R: Namlilia mwana sana
C: Mwana wangu
R: Namlilia mwana sana

C: Namlilia mama
R: Namlilia mama sana
C: Mama yangu
R: Namlilia mama sana

x2

 

This Mchakamchaka song is used to aid and enliven group jogging.  It was taught to me by Yohanne "Kiddo" Kidolezi, my college roommate  Freshman year at Middlebury College, 2001.  Kiddo grew up singing these songs as a warm up for the schoolday with his classmates.

 

Hammer Ring

 

Well, my hammer, (hammer ring)
Got a ten-pound hammer, (hammer ring)

Cap’n went to Houston, (hammer ring)
To git me a hammer, (hammer ring)

Way down in de bottom, (hammer ring)
Hew out de live oak, (hammer ring)

Son, you got fever, (hammer ring)
Son, you got fever, (hammer ring)

Said, come here, nigger, (hammer ring)
Don’t you see you got fever? (hammer ring)

Oh, sergeant . . . .
Ain’t got no fever. . . . .
Better get to rollin’. . . . . gonna hang you.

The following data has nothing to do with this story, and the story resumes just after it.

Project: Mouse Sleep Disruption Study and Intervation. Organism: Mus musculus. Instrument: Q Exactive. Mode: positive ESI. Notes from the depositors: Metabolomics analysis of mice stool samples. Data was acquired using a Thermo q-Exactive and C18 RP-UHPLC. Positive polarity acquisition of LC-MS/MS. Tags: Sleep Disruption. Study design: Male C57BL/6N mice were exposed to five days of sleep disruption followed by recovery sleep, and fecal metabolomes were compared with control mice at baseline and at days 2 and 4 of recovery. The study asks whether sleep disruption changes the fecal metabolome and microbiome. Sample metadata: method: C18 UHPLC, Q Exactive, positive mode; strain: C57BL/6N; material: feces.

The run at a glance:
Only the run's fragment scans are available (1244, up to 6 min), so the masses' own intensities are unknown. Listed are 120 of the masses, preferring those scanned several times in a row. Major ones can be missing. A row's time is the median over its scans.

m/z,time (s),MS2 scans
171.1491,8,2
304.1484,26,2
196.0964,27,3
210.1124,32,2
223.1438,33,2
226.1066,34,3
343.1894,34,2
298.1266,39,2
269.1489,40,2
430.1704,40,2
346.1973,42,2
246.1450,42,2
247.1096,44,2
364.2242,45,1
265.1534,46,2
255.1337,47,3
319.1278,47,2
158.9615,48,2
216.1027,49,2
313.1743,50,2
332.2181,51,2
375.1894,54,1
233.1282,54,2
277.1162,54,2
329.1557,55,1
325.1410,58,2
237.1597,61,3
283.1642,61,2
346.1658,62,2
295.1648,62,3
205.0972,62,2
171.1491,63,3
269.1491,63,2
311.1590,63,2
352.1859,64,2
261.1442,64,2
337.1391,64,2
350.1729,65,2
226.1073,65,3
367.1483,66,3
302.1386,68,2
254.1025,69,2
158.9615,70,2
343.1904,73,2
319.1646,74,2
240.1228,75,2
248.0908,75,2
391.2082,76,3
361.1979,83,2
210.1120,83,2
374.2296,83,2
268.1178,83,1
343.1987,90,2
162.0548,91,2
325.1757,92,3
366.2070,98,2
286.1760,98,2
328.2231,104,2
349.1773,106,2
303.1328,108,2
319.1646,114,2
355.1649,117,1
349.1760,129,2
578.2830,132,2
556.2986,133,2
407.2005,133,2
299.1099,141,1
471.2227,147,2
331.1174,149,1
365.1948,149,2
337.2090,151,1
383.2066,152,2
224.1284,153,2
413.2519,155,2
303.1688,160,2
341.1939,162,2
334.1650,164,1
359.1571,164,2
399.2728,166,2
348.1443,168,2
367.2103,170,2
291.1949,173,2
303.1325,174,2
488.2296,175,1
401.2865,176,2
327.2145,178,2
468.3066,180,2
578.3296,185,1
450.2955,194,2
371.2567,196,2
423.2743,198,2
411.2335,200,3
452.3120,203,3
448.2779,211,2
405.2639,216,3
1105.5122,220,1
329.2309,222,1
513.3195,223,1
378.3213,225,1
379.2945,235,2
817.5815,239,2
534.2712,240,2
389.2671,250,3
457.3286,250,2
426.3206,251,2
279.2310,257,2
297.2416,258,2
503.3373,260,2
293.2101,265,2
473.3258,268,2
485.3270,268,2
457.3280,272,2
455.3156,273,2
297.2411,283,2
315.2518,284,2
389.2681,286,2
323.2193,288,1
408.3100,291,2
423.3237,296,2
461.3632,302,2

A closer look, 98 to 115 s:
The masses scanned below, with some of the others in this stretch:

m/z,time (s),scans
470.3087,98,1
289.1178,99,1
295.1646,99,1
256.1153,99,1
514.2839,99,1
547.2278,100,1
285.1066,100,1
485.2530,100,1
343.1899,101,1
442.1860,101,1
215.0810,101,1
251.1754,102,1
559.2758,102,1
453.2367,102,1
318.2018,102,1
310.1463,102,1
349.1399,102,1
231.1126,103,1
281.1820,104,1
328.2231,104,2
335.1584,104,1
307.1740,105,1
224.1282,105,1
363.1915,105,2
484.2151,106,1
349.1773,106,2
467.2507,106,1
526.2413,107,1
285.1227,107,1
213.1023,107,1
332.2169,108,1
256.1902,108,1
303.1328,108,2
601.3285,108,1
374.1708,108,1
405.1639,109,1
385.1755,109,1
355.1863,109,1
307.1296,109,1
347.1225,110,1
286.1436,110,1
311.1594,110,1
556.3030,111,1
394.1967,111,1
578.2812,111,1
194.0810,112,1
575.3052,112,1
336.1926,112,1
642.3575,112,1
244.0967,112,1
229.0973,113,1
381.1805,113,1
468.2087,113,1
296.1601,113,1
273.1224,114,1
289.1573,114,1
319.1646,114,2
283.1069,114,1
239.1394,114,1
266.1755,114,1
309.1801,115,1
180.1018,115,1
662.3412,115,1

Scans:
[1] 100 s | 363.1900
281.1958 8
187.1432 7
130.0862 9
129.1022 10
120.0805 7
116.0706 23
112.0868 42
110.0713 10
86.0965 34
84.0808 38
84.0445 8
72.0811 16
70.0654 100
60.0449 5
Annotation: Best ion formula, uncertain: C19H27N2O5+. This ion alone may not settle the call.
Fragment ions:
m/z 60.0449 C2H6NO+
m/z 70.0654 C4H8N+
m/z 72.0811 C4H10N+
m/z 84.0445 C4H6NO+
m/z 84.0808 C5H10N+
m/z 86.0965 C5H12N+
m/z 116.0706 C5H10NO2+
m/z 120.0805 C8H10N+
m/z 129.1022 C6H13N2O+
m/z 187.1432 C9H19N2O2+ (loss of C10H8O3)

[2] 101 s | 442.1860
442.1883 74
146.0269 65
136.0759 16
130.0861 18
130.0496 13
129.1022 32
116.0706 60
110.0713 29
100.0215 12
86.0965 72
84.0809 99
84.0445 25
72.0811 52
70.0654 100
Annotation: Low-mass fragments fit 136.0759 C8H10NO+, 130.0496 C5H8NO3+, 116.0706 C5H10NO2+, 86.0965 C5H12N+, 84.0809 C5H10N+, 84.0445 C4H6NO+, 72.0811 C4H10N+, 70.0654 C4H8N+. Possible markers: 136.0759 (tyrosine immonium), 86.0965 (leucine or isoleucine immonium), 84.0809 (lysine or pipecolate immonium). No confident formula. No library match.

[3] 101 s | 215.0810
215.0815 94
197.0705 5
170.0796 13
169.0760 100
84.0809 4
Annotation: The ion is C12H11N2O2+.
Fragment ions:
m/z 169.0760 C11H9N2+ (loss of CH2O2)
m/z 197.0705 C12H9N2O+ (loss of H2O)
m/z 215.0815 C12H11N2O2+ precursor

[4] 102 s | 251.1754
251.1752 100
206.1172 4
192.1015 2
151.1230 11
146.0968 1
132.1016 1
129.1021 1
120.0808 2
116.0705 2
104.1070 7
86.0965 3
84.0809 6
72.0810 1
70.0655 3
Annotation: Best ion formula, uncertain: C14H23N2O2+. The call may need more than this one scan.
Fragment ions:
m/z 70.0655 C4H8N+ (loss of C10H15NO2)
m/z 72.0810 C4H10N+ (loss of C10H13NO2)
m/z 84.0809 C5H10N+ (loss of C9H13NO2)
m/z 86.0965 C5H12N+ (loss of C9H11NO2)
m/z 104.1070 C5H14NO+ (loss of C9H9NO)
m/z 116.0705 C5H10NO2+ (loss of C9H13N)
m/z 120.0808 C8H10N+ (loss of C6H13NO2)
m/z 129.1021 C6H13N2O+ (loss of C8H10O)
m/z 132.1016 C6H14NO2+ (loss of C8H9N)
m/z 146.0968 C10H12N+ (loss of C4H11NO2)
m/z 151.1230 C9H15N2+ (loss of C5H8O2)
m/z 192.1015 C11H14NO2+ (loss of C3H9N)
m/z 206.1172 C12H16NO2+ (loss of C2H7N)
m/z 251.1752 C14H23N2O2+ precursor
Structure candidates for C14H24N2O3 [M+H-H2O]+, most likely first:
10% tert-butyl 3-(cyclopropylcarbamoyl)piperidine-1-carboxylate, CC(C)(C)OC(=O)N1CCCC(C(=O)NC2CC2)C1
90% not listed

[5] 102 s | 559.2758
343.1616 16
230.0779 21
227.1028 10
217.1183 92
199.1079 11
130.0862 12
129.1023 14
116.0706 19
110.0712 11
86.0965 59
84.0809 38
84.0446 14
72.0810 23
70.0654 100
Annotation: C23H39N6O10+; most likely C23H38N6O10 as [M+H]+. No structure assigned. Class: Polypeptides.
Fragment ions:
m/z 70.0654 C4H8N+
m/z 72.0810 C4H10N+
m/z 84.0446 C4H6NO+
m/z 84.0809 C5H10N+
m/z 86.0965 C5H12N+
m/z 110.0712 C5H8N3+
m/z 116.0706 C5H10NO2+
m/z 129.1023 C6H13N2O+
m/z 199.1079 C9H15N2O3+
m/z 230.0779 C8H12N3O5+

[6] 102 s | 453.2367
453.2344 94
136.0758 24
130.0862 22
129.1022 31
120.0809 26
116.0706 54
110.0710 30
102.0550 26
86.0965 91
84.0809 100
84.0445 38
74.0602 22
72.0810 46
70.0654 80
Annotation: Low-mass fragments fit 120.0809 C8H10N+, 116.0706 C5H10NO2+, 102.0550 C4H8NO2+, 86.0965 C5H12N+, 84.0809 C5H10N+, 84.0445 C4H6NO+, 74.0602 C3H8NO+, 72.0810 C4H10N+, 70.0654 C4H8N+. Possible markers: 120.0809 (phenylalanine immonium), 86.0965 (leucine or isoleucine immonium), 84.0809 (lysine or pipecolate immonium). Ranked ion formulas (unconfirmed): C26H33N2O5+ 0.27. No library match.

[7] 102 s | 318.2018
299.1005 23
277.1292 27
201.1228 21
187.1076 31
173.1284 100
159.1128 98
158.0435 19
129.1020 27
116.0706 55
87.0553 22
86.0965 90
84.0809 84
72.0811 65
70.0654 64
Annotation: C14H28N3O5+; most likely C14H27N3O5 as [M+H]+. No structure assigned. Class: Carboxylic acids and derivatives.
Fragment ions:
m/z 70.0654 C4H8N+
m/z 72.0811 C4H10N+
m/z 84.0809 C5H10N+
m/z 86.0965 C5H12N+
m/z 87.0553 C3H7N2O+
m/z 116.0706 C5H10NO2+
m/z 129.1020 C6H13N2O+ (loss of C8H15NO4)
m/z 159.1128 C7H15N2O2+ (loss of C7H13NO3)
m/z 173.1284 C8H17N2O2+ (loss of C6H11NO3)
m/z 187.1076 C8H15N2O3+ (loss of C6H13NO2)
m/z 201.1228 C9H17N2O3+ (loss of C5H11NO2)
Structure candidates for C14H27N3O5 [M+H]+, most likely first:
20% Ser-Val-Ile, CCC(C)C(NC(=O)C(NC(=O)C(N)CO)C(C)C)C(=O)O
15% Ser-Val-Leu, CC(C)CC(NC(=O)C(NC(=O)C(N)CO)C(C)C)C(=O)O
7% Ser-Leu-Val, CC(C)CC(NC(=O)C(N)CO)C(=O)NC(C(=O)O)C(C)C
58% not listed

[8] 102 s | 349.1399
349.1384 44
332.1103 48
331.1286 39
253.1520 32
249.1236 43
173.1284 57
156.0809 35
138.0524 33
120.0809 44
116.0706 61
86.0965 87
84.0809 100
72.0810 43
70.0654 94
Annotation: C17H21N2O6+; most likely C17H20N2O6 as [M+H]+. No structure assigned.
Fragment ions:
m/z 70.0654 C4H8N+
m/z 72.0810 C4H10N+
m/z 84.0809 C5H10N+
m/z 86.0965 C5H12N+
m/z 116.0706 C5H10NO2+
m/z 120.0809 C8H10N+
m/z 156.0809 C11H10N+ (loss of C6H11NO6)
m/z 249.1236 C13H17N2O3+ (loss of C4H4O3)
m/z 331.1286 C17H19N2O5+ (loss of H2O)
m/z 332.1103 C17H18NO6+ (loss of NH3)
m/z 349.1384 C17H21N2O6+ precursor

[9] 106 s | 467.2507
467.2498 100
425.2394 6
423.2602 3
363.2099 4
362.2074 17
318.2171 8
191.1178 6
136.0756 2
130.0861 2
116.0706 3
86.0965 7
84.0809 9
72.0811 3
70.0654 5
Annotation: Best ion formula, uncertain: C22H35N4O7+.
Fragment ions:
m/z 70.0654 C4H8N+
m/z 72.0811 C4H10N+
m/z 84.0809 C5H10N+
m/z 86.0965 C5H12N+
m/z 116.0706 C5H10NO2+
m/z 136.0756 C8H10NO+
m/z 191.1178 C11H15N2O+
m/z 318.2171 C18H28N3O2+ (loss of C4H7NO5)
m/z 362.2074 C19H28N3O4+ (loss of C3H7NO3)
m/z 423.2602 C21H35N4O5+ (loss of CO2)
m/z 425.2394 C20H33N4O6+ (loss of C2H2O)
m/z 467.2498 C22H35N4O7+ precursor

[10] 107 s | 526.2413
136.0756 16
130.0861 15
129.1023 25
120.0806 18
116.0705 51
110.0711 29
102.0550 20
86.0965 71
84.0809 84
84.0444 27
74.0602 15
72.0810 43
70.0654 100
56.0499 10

Oh, cap’n..

Hammer am a ringin’
Ringin’ for de captain,

Ringin’ for de sergeant.
What de matter wid my pardner?

Oh, my hammer, (hammer ring)
Way down in the timber.

I’m goin’ to Austin, (hammer ring)
Have a talk wid de Gov’nor.

I heard dat sergeant
Talkin’ to Marble Eye.

Clemens state farm, Brazoria, Texas, April 16, 1939.

The Mudcat Lyrics

Cornbread, Peas, Black Molasses

Cornbread and Peas, Black Molassesattributed to Sonny Terry

click here for a great recording of Max Godfrey leading the song as a part of the Sylvester Manor Worksongers workshop at the 2013 NOFA-NY Winter Conference in Saratoga Springs, NY 




I don't want no cornbread, peas and black molasses (3)
It's supper time, Lord, Lord, Lord, it's supper time

I got a letter, a letter  from my mother this morning (3)
She said: come home, Lord ,Lord, son, come  home!